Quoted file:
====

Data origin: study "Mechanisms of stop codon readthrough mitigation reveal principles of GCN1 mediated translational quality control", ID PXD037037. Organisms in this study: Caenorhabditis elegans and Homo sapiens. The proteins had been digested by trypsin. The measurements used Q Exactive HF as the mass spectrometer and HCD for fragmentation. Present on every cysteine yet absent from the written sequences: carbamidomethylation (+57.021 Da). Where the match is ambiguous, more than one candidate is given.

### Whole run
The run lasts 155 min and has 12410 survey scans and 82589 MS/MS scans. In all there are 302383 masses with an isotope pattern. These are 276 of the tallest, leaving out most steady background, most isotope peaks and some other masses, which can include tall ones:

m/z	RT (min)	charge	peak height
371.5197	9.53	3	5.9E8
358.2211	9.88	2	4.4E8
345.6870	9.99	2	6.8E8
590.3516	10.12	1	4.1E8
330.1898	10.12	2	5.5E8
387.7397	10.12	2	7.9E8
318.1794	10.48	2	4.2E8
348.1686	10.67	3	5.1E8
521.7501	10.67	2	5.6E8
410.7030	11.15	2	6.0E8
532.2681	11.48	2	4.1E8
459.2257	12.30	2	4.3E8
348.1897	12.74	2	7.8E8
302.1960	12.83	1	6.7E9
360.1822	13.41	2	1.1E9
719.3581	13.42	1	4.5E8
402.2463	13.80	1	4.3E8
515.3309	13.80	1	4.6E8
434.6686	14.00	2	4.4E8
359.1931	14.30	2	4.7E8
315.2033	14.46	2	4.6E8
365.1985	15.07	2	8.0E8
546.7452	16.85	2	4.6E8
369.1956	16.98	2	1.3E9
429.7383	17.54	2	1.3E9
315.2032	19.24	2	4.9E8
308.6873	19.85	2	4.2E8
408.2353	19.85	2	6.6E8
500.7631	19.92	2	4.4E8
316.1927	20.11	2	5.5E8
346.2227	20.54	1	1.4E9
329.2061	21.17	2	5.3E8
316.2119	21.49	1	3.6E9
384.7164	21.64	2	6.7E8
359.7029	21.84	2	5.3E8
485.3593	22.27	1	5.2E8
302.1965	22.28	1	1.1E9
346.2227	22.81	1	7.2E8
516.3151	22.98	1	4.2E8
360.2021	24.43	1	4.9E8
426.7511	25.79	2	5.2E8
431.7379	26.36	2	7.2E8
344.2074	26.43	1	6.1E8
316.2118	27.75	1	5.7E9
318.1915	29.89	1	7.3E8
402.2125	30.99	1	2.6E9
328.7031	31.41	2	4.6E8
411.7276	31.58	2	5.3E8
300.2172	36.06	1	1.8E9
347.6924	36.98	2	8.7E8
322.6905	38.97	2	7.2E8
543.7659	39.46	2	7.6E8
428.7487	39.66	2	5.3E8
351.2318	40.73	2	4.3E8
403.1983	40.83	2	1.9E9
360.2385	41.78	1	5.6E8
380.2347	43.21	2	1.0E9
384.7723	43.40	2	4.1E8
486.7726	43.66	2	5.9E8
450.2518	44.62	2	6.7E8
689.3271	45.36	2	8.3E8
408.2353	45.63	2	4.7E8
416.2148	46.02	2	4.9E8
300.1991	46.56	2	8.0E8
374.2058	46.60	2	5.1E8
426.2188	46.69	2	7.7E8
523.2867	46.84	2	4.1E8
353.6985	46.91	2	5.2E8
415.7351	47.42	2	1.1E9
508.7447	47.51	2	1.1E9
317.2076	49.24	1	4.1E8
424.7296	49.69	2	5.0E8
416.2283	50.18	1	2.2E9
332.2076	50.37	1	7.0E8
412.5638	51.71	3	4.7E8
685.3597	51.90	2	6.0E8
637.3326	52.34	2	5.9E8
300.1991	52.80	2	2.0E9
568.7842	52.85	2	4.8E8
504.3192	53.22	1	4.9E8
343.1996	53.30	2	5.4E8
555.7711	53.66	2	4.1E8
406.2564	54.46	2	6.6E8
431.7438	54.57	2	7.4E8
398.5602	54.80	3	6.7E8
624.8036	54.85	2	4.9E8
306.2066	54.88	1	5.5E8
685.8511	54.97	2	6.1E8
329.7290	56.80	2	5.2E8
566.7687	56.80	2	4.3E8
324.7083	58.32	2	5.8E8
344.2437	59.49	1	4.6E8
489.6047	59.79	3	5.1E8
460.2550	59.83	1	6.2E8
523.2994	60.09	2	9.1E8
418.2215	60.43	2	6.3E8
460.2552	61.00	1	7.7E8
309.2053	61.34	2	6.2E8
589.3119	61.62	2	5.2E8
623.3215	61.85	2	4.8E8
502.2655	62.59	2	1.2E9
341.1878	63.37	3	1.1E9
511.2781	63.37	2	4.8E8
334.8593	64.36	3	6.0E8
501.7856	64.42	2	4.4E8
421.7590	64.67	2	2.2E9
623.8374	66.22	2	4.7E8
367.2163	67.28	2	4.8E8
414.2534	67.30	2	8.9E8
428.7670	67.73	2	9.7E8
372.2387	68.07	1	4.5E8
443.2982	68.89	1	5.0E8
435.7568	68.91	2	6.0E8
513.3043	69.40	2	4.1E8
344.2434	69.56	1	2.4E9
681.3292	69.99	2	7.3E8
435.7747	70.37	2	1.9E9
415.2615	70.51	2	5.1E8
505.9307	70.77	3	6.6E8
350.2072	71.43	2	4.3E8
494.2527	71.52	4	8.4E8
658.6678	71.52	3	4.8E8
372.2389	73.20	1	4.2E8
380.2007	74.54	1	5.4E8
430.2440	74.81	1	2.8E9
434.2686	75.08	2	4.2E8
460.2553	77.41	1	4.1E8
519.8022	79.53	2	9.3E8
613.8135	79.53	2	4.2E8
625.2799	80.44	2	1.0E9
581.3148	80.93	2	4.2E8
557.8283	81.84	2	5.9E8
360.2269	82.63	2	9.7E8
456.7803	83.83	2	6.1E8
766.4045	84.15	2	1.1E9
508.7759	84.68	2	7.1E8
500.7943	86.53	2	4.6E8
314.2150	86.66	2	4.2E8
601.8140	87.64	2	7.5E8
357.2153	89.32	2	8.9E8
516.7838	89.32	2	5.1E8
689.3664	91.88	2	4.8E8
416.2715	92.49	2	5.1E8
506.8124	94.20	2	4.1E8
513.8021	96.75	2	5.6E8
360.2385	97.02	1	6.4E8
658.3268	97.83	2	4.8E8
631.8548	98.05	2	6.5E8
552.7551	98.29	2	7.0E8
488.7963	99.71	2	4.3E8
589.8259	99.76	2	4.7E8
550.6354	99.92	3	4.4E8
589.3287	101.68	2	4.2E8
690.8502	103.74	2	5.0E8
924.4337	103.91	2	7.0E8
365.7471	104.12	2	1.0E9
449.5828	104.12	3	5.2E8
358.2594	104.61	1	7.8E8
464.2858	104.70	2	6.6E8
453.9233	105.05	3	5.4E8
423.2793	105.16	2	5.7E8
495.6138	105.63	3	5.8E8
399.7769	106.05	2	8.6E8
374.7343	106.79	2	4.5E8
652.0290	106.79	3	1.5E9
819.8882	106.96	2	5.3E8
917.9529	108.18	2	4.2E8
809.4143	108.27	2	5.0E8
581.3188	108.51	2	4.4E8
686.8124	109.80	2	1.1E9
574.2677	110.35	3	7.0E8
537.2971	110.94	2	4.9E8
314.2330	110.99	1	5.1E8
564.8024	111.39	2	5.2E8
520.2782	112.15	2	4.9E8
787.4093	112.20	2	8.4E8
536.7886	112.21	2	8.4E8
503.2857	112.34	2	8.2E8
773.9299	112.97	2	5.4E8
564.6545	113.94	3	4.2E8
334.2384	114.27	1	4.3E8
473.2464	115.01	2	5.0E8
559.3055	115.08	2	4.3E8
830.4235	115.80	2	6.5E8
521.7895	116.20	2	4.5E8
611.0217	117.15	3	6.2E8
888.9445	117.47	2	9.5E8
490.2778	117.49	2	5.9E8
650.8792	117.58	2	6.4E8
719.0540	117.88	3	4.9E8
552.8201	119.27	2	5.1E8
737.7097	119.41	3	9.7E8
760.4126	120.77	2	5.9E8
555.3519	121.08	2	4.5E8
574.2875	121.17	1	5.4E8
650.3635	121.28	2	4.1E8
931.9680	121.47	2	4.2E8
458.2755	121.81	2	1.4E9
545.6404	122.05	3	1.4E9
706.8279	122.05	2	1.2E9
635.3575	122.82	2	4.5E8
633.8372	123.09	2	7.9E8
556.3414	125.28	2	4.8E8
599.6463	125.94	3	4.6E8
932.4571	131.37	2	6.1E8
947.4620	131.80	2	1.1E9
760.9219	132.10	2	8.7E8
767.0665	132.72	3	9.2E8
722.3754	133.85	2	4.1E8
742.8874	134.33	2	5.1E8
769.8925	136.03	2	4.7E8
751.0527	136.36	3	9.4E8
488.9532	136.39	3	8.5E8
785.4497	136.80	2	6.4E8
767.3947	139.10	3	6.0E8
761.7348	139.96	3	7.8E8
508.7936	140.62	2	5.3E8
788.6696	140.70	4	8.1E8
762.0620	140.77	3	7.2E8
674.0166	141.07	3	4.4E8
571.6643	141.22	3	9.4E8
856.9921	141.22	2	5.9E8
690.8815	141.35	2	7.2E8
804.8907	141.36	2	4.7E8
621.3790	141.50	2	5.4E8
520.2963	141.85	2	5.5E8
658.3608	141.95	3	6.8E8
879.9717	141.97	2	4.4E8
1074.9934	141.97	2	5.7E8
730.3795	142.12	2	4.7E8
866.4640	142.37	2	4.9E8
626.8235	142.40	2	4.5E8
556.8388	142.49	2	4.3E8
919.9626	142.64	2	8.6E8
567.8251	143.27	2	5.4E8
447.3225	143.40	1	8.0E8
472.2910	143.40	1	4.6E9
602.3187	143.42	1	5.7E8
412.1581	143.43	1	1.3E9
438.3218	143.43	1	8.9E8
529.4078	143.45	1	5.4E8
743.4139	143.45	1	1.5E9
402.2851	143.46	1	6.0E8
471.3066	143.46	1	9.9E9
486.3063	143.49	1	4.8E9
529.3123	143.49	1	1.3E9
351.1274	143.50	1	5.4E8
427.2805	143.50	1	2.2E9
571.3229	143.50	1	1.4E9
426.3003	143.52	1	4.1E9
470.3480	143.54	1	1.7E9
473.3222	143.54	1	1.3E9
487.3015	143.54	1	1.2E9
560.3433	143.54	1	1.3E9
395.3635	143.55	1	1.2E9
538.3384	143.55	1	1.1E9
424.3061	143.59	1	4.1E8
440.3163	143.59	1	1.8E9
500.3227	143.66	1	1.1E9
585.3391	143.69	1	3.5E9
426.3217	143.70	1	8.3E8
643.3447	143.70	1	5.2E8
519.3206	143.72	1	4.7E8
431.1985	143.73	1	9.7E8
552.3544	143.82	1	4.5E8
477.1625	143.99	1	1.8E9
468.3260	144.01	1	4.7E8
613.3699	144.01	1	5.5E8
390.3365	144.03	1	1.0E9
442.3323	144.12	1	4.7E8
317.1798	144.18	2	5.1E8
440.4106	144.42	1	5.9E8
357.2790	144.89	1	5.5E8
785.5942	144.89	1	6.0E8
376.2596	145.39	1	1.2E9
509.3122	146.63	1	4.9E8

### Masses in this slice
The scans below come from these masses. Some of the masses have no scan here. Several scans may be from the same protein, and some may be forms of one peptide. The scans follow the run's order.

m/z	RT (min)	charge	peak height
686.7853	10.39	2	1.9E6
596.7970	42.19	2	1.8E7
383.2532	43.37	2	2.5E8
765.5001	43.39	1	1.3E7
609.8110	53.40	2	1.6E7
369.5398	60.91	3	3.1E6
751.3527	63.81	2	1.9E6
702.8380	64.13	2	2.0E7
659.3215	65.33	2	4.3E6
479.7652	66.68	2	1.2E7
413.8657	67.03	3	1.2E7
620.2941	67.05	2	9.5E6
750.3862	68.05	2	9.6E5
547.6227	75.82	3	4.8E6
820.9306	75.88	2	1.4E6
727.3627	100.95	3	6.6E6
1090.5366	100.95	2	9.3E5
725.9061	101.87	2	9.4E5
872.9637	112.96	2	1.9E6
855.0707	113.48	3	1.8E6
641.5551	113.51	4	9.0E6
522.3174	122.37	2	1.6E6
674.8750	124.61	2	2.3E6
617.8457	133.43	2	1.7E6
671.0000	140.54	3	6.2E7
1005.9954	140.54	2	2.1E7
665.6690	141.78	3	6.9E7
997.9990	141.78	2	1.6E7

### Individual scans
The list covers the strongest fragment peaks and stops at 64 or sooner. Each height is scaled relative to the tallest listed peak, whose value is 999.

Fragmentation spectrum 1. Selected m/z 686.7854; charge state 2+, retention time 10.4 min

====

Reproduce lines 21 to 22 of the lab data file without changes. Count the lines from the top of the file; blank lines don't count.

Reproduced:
402.2463	13.80	1	4.3E8
515.3309	13.80	1	4.6E8